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Billy Almon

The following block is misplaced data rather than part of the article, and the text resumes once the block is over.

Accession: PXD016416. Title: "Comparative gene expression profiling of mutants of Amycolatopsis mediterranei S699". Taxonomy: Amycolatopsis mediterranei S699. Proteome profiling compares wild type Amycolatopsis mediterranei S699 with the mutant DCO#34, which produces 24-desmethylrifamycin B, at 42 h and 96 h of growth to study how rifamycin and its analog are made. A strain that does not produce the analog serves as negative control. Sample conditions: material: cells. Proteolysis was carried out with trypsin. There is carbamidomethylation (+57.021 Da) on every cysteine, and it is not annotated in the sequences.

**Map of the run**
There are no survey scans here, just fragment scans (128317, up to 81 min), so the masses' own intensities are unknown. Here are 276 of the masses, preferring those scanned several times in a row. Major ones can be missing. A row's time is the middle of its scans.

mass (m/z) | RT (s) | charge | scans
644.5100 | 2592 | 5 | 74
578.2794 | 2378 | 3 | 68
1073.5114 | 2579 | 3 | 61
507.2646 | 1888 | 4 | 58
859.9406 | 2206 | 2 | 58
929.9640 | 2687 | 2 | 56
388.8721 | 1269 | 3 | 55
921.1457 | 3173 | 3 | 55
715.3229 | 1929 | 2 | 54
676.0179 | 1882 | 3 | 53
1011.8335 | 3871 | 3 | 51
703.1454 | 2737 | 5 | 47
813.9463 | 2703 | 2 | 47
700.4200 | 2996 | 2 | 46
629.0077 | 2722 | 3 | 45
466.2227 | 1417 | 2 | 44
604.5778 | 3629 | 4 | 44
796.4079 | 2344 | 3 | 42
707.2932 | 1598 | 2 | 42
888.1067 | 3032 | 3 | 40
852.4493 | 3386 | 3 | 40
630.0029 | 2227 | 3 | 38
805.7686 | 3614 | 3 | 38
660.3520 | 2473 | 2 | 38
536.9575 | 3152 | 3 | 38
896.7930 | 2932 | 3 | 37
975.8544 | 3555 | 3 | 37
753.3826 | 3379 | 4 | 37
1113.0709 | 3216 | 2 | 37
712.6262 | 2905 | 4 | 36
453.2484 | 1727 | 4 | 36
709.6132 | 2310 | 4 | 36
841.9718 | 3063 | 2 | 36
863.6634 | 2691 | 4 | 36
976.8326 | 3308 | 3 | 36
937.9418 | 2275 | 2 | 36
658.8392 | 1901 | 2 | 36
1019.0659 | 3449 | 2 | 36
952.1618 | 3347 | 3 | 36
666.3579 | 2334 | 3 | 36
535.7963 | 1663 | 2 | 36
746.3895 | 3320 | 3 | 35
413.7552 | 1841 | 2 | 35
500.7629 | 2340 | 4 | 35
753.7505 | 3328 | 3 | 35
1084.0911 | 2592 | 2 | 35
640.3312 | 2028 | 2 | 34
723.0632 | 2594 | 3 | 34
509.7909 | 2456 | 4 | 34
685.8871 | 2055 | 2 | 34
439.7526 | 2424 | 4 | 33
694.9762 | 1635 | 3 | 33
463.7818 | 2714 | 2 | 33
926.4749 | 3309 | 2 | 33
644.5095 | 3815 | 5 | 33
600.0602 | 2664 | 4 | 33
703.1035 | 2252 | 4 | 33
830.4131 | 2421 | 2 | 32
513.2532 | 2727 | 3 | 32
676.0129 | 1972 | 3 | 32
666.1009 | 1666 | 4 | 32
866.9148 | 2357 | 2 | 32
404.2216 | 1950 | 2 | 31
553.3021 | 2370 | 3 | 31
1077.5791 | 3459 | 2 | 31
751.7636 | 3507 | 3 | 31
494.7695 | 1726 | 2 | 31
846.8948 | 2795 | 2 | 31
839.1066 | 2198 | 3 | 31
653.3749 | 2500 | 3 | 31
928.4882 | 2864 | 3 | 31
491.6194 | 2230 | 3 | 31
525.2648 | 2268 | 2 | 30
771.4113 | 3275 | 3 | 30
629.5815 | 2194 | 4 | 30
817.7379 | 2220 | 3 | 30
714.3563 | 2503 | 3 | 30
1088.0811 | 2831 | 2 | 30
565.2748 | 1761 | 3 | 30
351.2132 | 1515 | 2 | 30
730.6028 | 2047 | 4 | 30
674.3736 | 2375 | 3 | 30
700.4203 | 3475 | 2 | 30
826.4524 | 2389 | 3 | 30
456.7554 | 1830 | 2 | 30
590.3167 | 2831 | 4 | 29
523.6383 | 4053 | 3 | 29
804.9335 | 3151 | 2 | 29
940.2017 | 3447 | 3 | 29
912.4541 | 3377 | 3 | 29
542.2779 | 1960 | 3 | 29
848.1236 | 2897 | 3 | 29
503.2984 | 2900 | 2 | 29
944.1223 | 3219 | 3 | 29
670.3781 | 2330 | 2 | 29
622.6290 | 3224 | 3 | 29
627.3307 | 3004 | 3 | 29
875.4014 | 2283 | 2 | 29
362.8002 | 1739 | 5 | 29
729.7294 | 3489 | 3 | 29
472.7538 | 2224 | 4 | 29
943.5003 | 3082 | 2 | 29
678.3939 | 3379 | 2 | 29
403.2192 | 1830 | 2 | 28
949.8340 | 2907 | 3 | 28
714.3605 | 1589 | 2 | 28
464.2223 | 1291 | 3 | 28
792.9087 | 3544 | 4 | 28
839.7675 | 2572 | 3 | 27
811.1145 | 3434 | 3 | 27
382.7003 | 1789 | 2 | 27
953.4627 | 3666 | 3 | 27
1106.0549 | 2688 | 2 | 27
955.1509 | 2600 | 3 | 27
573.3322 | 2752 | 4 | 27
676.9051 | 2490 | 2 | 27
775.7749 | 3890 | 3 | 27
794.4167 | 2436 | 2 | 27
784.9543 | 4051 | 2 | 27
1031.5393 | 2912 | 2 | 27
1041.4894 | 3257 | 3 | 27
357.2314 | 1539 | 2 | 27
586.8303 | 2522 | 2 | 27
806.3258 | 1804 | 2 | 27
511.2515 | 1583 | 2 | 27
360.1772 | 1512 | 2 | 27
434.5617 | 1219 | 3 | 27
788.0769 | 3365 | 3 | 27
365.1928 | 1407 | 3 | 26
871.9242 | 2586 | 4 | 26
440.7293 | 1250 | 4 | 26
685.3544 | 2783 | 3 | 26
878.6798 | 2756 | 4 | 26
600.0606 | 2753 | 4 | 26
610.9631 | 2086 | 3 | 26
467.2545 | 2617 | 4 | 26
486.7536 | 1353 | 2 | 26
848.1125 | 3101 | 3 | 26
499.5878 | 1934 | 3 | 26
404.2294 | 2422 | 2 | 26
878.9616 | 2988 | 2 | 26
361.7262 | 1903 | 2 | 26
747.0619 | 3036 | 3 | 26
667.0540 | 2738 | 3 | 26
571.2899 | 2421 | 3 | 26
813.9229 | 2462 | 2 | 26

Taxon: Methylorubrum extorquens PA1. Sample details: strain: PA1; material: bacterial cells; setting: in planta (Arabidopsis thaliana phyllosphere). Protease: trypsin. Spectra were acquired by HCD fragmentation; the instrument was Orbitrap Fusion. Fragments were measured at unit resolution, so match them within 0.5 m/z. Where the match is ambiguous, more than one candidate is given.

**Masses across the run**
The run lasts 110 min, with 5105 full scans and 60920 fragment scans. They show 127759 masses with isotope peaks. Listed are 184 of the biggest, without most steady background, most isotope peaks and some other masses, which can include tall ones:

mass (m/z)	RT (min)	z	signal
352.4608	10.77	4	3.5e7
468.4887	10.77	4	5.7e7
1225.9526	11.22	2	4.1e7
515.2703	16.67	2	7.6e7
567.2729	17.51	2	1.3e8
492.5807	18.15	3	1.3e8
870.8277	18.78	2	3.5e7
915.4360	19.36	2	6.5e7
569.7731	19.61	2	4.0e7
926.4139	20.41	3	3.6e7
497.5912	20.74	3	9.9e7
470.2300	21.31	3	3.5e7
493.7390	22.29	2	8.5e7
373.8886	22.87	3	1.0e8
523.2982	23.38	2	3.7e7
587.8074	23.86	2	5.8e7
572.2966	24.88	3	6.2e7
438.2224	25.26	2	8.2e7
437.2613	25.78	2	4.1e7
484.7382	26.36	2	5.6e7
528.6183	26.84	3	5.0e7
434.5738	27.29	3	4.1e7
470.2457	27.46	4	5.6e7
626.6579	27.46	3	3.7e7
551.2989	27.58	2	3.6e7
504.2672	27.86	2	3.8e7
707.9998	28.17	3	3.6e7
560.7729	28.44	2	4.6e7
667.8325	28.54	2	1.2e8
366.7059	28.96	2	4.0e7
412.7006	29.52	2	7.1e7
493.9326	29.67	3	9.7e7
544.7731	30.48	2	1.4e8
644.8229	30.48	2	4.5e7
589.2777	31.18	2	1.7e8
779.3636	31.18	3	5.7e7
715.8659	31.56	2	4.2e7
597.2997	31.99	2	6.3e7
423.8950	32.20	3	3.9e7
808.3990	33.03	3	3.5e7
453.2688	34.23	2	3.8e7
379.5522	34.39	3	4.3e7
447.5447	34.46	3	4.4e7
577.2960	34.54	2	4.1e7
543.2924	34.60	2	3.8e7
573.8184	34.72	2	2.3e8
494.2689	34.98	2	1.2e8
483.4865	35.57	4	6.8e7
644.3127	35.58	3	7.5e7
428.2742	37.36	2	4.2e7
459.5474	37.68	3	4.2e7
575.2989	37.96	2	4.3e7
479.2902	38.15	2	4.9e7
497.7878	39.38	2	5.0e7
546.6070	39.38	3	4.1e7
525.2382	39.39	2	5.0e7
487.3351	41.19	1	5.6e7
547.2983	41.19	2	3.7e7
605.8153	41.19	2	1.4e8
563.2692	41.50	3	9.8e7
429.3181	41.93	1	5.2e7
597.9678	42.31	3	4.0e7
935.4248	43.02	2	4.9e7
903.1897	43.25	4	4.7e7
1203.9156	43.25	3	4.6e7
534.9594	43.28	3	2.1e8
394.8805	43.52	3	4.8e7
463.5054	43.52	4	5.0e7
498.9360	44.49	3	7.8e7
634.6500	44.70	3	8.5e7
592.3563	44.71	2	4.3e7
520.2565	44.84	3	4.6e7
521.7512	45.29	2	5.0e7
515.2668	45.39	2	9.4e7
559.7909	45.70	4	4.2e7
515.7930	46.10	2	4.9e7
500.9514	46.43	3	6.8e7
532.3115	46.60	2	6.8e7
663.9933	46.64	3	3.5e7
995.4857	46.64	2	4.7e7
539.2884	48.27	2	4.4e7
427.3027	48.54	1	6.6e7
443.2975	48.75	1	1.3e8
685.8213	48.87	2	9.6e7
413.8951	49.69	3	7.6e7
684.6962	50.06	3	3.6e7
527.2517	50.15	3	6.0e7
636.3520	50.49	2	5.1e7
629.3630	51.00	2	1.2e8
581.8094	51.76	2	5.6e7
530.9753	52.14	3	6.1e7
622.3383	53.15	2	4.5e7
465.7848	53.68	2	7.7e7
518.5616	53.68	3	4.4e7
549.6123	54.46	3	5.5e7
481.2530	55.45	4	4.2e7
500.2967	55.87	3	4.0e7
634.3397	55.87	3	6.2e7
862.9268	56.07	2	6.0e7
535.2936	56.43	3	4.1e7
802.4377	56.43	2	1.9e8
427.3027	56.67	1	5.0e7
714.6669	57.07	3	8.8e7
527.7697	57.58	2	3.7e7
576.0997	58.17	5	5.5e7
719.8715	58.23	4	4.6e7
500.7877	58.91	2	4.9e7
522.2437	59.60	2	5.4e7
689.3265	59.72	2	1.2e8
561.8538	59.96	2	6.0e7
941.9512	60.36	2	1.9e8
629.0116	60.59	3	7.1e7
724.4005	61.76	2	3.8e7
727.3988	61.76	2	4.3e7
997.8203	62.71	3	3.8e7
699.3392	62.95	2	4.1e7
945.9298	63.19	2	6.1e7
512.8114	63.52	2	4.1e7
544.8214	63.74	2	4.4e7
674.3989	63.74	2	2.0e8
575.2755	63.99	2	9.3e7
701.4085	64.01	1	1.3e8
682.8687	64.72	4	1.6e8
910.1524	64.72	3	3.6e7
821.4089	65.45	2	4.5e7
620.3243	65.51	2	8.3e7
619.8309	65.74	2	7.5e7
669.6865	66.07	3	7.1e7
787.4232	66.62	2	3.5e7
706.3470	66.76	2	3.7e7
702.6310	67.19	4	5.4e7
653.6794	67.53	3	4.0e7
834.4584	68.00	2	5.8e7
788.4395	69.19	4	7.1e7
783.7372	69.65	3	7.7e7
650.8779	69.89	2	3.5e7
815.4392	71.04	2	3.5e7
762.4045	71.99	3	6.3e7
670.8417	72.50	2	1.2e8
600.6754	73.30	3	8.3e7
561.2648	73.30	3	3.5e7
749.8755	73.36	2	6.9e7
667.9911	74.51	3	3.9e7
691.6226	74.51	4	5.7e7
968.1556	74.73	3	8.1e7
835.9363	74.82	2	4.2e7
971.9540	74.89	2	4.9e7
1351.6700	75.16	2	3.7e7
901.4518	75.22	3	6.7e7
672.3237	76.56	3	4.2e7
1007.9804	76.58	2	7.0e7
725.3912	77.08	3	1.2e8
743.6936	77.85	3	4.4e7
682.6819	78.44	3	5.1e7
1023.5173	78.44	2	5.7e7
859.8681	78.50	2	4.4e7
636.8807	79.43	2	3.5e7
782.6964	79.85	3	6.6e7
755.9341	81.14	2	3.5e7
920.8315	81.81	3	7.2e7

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My name is billy allman and I am a biology inspired storyteller and designer so I look at organisms in nature I get an understanding of how they innovate how they have an innovative and I look for opportunities to apply that to challenges at the human scale. Wow now I regret to say I I heard about you last year at the blackened design conference that goes on at Harvard Graduate School of design. You are on this panel with actually with two other people who've been on the show are Emelin Ciano and Jim Rome Harris. Yes so I know that the panel was about like equity and justice in technology and media. Remember you gave this example about a slime mold that I thought I was sitting in the back. Like wow that is really dope. How would you heard about the event before you spoke there? I've been trying to go to the event trying to attend the event since the first conference and my wife. Actually told me about opportunity when they started looking for speakers for the last conference so she actually reached out to them and said. Hey check out this guy named Billy Allman. You might be good for your conference and then they reach out to me with an inquiry about participating. Nice. Yeah I I mentioned before we saw record how your wife had. She reached out to me to like years and years ago about starting podcast. So that's dope that. She's been proactive in helping out like that. She's the most self actualized person I've ever met. It does wonders for my career. So I read where you refer to yourself as a bio mimicry advocate and practitioner. So of course I have to ask I feel like you probably get asked this on every podcast but what is bio mimicry? And how do you use it in your life? So bio mimicry comes from this term called biomet nieces which translates to imitate life and essentially. It's the idea of turning to nature for inspiration on how to solve problems if you think about the world in which we live in every single organism on this planet whether human or bacteria or mammals all of us have to deal with the same conditions of sunlight cyclical processes ebbs and flows in in resources competition. Environmental Factors that. Play into how we live our lives. And so when you think about the fact that we all experience these things and we think about the fact that a lot of these organisms have been around longer than we have. You start to see that. There's all of these existing methods and strategies for solving problems that exist in the natural world. And so what bio mimicry does is we study these organisms and then we find kind of the underlying tactic or strategy or function. That's at play at how these organisms are solving their problems. And then we apply that to parallel problems that humans face to give you an example. Velcro is an example of the Bio mimetic process at play the designer of Velcro. He was a Swiss gentleman who would take his dog for walks right and every time that he would come home he would find these little spherical seeds attached to the furthest dog so he took the seeds under his microscope and saw that there was these curly little hooks on the end of of each strand of the seed and he realized that this is a great way that this seed attached to animals curly little hooks and that became the inspiration for Velcro. So if you think about how velcro looks when you look at it up close. It's all of these little strands and curly strings on one side with I wish counterpart on the other so velcro came from the strategy of the C. Which is called a bird seed to attach to animals? In order to have the animals carry the seeds to locations where they might potentially grow. Oh interesting yeah. I've heard I've heard something about that with velcro now. Now there's I guess there's different types of Velcro. Now where the I guess the matting isn't as plush or the hooks aren't as deep but it is still based off of that same premise. Of of what you've seen in nature you're able to recreate that in like an industrial setting exactly so given that example like I feel like that's something we probably as kids just running around and field and stuff have like kind of instinctively picked up. You know you run around and you've got grass and all kinds of stuff stuck to your pants and your shirt and your hair or anything like that. When did you sort of I learn about bio mimicry? When did you? I know this was something that you were into. I actually came across by mimicry as result of Hurricane Katrina and by that I mean after Hurricane Katrina hit New Orleans. I was architecture student at Howard University at the time and after the storm hit and after the manmade disaster that followed there was a lot of students. Obviously not only at Howard but around the world but at Howard. There are a lot of students who wanted to do something. Just how can we help about five hundred students from how university drove down to New Orleans and to the Gulf coast to just find ways to volunteer to help during our spring break and singing? What took place up. Close had like the most transformative experience. It was the most transformative experience I've ever had. Just witnessing you know people who look like you people who look like me in the conditions that that that disaster left that community and so as an architecture student I was just curious like how do we avoid this from happening. How do we create spaces and communities where this event is not taking place and especially knowing that climate change is not going away that you know especially coastal cities and people In low income neighborhoods are going to be? The most affected are the most affected by climate change. How do we prevent these kinds of things from happening again? And in in trying to find answers to that question I came across this book called Bio Mimicry. Innovation inspired by nature which was written by a woman named Janine Banias and after I read that like everything for me change. It became my my design philosophy. Nice so once you learn the well hold on. Let me switch gears a little bit because you mentioned climate change and here in Atlanta. We have a Museum of design here and twenty twenty. The theme that they have for this year is the Year of climate change. Actually by the time this episode airs there will actually be an exhibit there about bio mimicry is titled Learning From Nature. The future of design was developed in collaboration with the Bio Mimicry Institute. I'm really interested in checking that out because I heard about that right around the same time that I was at blackened design and I was like I need to learn more about this because the examples that you were giving during that panel talk really kind of inspired me to think about what are ways. That designers could possibly use nature for design for technology for creating more equitable futures. Which will get to you know later on in the conversation but I wanted to to mention that. So let's switch gears here a bit because you talked about Howard University so I wanna go back a little bit further than that. Where did you grow up? I was a military Brat. Growing up my dad was in the army and my mom worked for the Department of Defense and so I was born in Germany. I think we move back to the states when I was gonNA say like one. Maybe two bounced around several states. Texas lived in Georgia. A little bit lived in Maryland before I went to Howard lived in South Korea and then back to Germany. So just all over the place which was a fun experience especially when you get to come across kids who have like friends that they've known since they were like in diapers. And you know I have a new best friend every two years so that was always a fun experience growing up with all of that travelling in like seeing the country seeing the world. How did that shape you creatively? Oh man made everything possible. It told me that there's more options than I think right away. And and it kind of had all these different flavors to you know the mix of how you can create something new by just introducing a new or different perspective on what you're trying to do. Does that make sense now? That makes sense because it's sort of like that added. You can't be what you don't see. Yeah so like the fact that you're able to see all of these different experiences different people different cultures etc like that all feeds into. You know just kind of who you are. Yeah and I gotTa tell you if there was one thing that really stuck out to me about the experience of all that travelling as a as a young kid was just the value of exposure. I mean like you say you don't know what you don't know once you're exposed to something it just reintroduce you to another level of possibilities right so I can't emphasize enough. How much exposure even in a lot of the work that I'm doing now. How big of a role that place.